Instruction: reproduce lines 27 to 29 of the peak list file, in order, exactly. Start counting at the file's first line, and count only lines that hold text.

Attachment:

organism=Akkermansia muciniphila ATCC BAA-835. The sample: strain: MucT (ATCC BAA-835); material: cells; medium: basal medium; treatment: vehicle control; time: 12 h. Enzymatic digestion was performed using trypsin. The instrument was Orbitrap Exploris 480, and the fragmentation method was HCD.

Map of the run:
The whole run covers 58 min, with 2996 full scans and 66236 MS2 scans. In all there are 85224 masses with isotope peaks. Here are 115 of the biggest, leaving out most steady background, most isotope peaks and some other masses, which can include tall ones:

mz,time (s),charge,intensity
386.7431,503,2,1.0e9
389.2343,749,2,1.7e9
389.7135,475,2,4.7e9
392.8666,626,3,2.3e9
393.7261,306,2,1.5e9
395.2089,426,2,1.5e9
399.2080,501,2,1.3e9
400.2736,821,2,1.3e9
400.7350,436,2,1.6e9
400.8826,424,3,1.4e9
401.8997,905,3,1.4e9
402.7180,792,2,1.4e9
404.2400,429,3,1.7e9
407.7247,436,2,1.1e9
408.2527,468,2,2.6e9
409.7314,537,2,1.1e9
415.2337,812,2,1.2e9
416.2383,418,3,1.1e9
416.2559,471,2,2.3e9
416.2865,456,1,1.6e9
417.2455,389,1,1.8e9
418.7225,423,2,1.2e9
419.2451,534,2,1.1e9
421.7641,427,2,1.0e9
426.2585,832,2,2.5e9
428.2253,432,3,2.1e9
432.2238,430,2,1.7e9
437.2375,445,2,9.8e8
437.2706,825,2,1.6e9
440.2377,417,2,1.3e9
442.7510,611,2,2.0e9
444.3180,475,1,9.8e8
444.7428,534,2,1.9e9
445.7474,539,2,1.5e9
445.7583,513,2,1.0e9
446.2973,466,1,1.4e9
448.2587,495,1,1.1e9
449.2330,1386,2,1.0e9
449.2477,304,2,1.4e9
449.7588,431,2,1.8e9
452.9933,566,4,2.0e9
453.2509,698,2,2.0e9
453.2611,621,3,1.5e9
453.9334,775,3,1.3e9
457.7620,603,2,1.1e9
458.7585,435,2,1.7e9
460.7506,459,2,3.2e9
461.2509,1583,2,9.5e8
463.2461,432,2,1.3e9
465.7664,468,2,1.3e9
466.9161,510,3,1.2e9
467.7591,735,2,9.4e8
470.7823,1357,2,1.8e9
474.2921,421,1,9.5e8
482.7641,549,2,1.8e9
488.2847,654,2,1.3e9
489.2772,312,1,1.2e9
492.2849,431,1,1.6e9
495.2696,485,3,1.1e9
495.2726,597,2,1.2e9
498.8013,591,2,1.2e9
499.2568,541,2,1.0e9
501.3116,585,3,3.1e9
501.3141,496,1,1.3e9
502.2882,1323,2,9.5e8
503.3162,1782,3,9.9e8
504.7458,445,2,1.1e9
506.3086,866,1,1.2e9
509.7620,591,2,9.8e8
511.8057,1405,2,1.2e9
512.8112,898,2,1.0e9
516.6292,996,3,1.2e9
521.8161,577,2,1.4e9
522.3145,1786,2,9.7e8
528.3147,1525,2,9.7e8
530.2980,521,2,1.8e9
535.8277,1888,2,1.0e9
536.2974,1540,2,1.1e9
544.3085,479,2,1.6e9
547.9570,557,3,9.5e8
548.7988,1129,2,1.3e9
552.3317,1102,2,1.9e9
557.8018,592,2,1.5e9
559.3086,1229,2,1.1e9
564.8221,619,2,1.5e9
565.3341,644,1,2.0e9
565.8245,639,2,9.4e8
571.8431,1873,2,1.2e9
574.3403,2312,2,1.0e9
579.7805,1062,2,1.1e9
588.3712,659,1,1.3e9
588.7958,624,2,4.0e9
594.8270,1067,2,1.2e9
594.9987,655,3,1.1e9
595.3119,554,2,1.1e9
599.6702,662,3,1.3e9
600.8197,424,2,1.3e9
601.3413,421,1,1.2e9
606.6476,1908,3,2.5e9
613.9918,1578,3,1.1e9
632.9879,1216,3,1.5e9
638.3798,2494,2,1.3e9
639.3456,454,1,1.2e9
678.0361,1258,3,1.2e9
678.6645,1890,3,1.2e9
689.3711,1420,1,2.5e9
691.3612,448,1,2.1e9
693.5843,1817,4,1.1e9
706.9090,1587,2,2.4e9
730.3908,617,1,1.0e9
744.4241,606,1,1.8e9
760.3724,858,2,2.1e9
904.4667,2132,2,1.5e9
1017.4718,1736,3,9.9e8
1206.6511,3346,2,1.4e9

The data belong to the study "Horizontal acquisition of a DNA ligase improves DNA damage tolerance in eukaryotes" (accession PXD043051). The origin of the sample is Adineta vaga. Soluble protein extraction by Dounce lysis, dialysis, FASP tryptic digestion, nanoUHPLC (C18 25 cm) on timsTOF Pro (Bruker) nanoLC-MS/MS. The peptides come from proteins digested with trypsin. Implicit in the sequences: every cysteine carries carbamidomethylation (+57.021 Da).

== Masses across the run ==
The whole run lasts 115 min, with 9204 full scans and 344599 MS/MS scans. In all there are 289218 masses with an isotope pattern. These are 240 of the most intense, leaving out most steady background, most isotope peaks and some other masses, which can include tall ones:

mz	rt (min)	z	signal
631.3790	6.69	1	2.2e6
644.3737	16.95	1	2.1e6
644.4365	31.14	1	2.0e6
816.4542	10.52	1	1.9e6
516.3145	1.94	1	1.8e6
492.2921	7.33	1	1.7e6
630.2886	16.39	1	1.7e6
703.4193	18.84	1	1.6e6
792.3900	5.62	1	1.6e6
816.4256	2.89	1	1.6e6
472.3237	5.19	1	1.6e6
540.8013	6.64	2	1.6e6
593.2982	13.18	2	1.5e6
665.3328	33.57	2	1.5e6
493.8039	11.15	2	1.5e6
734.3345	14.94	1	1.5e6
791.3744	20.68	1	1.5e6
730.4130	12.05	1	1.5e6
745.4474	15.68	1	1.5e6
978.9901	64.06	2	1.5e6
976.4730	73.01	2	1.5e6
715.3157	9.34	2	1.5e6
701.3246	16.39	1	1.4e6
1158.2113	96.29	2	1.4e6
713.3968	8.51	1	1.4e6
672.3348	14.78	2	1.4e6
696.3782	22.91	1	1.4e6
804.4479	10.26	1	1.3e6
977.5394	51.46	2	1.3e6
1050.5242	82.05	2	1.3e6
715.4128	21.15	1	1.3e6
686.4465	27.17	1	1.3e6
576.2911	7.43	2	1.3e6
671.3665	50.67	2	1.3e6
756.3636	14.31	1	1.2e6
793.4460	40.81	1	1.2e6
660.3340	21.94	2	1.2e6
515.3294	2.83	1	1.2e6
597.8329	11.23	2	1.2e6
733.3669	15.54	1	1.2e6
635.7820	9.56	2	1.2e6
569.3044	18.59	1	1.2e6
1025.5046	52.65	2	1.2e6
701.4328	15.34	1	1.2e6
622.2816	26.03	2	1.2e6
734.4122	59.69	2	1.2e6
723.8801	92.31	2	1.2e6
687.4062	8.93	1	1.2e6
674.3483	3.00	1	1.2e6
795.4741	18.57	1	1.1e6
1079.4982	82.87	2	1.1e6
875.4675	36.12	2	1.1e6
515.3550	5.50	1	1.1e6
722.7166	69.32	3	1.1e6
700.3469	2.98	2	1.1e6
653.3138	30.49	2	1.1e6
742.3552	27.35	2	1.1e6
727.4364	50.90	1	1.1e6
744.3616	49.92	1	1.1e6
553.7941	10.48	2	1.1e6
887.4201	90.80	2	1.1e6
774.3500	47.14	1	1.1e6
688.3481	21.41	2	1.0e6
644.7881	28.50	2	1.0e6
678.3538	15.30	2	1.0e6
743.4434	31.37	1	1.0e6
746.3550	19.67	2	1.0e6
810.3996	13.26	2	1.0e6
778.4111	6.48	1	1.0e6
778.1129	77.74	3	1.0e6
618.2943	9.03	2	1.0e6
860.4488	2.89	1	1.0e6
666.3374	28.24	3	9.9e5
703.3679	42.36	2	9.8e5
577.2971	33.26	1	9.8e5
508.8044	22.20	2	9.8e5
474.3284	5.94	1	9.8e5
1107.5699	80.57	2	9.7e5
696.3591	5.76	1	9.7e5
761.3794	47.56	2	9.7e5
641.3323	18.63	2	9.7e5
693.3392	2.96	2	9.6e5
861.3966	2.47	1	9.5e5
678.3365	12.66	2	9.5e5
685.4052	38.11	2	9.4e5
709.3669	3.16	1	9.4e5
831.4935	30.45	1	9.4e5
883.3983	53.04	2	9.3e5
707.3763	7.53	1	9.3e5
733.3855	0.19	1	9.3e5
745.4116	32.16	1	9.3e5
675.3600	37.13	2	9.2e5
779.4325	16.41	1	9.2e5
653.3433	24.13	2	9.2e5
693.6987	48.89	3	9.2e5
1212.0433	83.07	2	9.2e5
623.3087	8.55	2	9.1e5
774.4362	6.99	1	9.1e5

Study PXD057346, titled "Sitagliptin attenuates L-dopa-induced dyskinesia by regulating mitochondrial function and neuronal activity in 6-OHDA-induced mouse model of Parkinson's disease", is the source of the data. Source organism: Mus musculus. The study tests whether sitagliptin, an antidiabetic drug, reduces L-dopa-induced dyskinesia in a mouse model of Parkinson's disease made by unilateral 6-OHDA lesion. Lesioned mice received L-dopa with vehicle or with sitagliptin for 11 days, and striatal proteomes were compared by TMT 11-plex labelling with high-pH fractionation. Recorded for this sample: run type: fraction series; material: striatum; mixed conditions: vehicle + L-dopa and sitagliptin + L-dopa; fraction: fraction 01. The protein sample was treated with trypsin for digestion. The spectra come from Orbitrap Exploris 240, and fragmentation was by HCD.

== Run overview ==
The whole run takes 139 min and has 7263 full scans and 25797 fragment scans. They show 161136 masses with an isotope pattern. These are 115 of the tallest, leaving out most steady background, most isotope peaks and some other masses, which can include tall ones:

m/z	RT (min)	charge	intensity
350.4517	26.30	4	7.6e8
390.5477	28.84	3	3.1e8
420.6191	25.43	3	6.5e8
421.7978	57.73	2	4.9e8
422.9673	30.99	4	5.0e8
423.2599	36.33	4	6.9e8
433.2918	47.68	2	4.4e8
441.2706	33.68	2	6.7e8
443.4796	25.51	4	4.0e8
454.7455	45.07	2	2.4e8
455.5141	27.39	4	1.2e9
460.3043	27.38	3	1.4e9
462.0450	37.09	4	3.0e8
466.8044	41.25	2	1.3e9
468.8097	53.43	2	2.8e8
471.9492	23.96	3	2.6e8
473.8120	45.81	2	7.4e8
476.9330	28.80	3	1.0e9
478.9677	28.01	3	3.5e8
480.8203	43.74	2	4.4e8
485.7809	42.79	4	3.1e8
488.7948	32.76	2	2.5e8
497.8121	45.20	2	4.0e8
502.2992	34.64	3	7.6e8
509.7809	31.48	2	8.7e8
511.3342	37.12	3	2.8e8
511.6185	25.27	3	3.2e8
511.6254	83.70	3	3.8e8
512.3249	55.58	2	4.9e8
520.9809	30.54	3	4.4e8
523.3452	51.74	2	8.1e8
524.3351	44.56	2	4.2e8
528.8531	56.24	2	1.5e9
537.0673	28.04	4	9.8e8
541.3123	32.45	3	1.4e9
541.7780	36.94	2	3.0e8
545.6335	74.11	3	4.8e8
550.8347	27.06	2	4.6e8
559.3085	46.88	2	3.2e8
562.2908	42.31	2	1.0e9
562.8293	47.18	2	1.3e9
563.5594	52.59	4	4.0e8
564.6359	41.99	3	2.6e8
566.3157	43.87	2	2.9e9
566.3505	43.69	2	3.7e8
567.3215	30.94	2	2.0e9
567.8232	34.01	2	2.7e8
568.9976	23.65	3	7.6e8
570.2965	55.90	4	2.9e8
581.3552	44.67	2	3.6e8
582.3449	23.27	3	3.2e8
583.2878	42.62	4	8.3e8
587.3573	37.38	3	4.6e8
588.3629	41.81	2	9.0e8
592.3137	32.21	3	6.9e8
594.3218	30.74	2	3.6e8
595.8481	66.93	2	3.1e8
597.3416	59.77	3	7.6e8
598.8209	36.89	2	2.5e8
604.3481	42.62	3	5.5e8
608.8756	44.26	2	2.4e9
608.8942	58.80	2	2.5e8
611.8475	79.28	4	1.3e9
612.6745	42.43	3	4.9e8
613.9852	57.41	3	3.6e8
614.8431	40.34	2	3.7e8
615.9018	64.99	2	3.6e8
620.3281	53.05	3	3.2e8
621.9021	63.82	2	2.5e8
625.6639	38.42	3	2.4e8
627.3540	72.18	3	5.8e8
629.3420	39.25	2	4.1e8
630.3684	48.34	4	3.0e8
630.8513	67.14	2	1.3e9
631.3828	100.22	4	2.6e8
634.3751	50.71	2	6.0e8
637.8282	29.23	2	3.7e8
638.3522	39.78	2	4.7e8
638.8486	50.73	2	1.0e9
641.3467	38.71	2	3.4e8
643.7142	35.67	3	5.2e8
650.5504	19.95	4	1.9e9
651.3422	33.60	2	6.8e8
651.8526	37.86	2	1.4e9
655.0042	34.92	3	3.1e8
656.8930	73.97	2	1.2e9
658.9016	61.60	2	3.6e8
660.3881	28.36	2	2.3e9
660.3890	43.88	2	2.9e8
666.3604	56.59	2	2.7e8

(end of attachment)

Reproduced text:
419.2451,534,2,1.1e9
421.7641,427,2,1.0e9
426.2585,832,2,2.5e9